Regional Chief Teegee brought forward regional priorities to be immediately addressed including implementation of the United Nations Declaration on the Rights of Indigenous Peoples, fisheries, environmental assessment reviews, trade missions, employment, education and skills training, and housing. Intergovernmental Affairs Minister Dominic LeBlanc, Environment Minister Catherine McKenna, Finance Minister Bill Morneau and Canada’s ambassador to the United States, David MacNaughton, joined the group for these discussions.

The Regional Chief Teegee, together with National Chief Perry Bellegarde and the AFN Executive Committee, will meet again with Prime Minister Justin Trudeau in January 2019.

For further information, contact:
Regional Chief Terry Teegee. Phone: (250) 981-2151. BC Assembly of First Nations

View pdf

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SAVE THE DATE for the 2019 First Nations Business Forum February 19 & 20, 2019 http://bcafn.ca/save-the-date-for-the-2019-first-nations-business-forum-february-19-20-2019/ Wed, 05 Dec 2018 19:27:23 +0000 http://bcafn.ca/?p=4768 The BC Assembly of First Nations (BCAFN) will be hosting a First Nations Business Forum in Lheidli T’enneh Territory, Prince George at the Uda Dune Baiyoh/Hall of Our Ancestors (355 Vancouver Street).

The Chiefs of BC have provided BCAFN with the mandate to advance the work of the First Nations Sustainable Economic and Fiscal Relations Strategy. An important aspect of this strategy is a commitment to host a business forum and provide space to discuss and learn about cultivating of our own local economies and  escalating our significant contributions to BC’s larger economic sectors. As part of this important event, the session aims to specifically set a day to highlight and learn from women in business.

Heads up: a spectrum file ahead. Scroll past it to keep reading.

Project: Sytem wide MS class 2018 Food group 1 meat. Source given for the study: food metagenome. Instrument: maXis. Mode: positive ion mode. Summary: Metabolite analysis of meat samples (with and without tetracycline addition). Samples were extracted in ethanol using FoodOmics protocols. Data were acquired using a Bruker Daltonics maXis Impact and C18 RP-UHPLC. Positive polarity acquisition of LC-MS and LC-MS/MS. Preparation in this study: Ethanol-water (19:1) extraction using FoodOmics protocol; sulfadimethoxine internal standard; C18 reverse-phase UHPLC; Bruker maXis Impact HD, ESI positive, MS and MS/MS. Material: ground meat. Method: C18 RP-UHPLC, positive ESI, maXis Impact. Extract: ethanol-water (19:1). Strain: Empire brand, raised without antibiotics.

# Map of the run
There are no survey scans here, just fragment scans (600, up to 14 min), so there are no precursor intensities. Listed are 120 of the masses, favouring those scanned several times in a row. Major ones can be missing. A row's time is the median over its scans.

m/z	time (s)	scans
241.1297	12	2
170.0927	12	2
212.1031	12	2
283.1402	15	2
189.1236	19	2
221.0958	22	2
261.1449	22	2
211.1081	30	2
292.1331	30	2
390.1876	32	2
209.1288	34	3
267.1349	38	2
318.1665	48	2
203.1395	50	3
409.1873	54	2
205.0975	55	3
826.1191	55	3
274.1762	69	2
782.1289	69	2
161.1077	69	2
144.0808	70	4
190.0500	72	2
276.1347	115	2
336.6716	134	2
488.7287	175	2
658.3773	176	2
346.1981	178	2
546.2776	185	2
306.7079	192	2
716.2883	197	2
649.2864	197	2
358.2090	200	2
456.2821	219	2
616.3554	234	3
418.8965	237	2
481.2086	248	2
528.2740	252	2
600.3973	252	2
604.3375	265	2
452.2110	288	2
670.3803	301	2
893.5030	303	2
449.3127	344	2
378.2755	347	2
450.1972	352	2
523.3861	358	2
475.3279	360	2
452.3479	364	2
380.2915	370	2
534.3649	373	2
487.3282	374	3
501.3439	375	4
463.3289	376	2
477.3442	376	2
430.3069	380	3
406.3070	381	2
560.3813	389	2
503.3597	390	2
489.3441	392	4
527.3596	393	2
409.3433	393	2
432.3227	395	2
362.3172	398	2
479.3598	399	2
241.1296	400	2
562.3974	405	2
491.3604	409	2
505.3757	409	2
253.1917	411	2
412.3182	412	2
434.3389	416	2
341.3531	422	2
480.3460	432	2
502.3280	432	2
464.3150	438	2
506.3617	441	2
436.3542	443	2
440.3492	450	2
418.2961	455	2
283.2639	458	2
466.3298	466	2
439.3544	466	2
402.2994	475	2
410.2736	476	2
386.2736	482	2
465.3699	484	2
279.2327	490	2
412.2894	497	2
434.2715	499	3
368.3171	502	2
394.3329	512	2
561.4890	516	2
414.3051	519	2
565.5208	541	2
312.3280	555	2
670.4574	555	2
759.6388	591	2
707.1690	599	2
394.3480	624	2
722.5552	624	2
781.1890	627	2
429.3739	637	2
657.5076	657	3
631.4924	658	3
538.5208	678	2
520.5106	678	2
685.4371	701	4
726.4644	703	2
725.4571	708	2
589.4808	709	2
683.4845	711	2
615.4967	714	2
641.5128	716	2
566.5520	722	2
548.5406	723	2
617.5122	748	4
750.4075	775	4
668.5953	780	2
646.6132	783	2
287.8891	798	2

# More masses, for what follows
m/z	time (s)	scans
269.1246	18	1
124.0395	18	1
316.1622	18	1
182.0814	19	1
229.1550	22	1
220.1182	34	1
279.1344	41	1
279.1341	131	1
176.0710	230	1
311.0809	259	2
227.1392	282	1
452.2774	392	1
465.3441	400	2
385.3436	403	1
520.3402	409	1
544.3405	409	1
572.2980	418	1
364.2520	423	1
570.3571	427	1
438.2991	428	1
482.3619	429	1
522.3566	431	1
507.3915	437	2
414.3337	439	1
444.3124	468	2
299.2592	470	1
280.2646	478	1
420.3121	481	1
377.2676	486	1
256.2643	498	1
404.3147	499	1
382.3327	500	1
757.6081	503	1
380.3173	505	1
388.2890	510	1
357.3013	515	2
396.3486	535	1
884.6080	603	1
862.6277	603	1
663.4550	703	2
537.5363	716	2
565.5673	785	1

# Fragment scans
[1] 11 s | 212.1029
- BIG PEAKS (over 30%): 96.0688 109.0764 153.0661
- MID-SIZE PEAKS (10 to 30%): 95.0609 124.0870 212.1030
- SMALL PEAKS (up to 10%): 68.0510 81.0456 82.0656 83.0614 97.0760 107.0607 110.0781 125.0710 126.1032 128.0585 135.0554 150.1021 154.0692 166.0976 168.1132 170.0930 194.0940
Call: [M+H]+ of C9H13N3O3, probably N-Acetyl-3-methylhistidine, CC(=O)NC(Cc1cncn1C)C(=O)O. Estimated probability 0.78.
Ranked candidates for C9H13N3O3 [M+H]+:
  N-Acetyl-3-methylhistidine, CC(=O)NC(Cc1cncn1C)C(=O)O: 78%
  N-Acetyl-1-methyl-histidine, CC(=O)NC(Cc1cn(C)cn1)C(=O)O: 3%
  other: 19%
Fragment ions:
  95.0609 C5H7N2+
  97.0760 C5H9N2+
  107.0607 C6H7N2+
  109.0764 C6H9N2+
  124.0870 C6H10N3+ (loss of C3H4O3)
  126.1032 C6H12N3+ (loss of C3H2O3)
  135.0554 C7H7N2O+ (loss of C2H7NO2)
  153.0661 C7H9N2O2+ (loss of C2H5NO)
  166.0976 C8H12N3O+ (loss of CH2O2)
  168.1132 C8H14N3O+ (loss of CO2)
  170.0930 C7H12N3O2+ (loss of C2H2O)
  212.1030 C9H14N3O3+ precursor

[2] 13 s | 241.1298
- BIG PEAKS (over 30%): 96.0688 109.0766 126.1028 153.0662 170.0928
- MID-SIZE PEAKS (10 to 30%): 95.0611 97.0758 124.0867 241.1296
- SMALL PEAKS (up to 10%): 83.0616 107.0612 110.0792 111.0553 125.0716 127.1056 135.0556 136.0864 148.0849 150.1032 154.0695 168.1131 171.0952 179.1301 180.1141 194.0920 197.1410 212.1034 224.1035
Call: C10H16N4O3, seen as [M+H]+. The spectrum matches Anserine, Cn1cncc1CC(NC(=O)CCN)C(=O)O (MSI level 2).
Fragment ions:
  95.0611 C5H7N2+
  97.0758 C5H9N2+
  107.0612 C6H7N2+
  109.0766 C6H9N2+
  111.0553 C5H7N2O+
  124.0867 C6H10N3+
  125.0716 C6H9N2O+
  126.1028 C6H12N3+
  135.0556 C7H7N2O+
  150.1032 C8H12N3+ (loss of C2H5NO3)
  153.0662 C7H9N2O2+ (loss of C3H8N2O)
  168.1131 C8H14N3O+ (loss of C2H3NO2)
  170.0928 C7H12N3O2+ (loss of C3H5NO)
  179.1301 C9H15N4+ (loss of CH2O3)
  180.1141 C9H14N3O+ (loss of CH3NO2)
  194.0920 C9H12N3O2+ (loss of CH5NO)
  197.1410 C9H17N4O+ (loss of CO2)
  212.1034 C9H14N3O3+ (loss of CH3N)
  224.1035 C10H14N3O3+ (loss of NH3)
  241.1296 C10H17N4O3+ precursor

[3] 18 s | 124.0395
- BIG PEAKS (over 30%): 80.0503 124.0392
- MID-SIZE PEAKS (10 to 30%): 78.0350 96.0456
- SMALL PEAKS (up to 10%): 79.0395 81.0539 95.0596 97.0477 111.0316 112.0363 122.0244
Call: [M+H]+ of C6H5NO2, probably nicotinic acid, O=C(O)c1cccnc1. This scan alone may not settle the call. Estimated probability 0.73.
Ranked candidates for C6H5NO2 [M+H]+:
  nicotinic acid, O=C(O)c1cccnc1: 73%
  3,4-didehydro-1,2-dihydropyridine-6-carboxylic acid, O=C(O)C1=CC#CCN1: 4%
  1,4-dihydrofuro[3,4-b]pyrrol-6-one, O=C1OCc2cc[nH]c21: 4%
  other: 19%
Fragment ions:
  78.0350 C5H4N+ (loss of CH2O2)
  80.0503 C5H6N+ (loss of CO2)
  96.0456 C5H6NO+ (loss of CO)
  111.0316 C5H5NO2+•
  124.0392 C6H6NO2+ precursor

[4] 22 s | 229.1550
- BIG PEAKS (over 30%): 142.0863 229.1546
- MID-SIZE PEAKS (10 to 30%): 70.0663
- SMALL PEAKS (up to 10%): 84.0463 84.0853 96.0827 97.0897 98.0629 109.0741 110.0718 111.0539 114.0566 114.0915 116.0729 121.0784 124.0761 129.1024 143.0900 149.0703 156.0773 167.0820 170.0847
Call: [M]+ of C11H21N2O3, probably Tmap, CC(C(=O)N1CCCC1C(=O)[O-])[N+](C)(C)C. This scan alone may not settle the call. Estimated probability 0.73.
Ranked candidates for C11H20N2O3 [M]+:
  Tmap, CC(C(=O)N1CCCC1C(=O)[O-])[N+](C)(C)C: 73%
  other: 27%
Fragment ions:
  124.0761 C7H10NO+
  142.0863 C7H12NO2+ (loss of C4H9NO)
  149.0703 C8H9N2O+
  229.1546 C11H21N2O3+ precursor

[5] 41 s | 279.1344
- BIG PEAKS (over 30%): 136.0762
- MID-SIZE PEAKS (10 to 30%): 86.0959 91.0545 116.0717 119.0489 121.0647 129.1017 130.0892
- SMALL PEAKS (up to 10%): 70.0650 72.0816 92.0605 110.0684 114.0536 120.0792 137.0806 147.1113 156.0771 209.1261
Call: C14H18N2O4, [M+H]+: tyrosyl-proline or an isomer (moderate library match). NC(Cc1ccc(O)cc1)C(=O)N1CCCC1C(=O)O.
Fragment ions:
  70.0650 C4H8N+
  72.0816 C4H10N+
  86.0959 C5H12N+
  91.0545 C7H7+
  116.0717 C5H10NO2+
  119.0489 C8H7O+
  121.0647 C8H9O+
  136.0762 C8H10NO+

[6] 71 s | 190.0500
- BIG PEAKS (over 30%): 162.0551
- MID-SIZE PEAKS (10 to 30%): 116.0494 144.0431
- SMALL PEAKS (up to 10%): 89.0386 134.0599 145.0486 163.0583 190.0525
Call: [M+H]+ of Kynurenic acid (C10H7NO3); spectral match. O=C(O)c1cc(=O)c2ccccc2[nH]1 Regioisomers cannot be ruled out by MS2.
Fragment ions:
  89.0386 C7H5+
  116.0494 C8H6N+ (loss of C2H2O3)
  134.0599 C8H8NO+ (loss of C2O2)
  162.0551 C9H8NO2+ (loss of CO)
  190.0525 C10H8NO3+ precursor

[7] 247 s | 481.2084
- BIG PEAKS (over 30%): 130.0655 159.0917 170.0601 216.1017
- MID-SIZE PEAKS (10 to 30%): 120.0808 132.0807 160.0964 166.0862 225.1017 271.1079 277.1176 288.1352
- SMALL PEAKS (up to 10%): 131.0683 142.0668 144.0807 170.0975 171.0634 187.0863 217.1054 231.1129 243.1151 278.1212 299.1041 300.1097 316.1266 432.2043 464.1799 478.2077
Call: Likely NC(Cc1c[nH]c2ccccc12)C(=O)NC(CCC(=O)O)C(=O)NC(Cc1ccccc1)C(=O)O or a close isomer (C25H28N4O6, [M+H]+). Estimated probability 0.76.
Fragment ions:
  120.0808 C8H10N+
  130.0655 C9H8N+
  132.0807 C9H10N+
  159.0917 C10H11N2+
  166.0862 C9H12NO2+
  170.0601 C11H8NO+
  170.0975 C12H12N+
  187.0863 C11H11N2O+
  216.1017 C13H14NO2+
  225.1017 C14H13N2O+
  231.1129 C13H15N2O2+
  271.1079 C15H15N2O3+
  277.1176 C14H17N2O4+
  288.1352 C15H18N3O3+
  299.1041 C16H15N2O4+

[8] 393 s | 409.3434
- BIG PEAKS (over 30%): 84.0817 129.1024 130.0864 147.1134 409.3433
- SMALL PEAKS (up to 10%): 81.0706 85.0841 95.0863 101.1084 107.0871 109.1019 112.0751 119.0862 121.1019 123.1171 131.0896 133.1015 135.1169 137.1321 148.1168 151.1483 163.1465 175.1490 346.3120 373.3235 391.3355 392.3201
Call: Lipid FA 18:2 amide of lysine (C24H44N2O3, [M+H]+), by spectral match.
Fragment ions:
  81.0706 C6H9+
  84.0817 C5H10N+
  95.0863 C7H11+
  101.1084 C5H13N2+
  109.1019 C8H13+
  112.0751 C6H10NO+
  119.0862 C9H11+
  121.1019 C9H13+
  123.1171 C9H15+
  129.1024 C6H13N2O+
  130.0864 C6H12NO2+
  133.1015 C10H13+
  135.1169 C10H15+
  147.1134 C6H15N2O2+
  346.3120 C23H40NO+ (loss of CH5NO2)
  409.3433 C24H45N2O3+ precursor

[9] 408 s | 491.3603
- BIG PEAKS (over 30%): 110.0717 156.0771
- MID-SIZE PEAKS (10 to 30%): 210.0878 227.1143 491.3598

For First Nations leaders, entrepreneurs and youth interested in learning more about the latest in the economic potential of First Nations and their people.

BCAFN will provide reimbursement for 1 (one) official delegate per First Nation community (member of the BCAFN). This participant may be a leadership representative or an Economic Development staff member.

Register

*An agenda for the event will be posted once confirmed.*

For more information please contact: Derek Hansom, Economic Development Policy Analyst at derek.hansom@bcafn.ca

View announcement pdf

 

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B.C. government, First Nations will share gaming revenue, co-develop legislation to implement UN declaration http://bcafn.ca/b-c-government-first-nations-will-share-gaming-revenue-co-develop-legislation-to-implement-un-declaration/ Fri, 30 Nov 2018 00:08:11 +0000 http://bcafn.ca/?p=4755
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British Columbia Press Release
Office of the Premier

Ministry of Indigenous Relations and Reconciliation

COAST SALISH TERRITORIES/VANCOUVER – B.C. First Nations will share in provincial gaming revenue to support self-government, strong, healthy communities, and services that make life better for families. This funding will be a central piece of Budget 2019 to support reconciliation.

The BC Assembly of First Nations, First Nations Summit and Union of BC Indian Chiefs, working together as the First Nations Leadership Council (FNLC), and the Province announced they are co-developing new legislation for introduction in 2019 to implement the United Nations Declaration on the Rights of Indigenous Peoples (UN declaration) in B.C.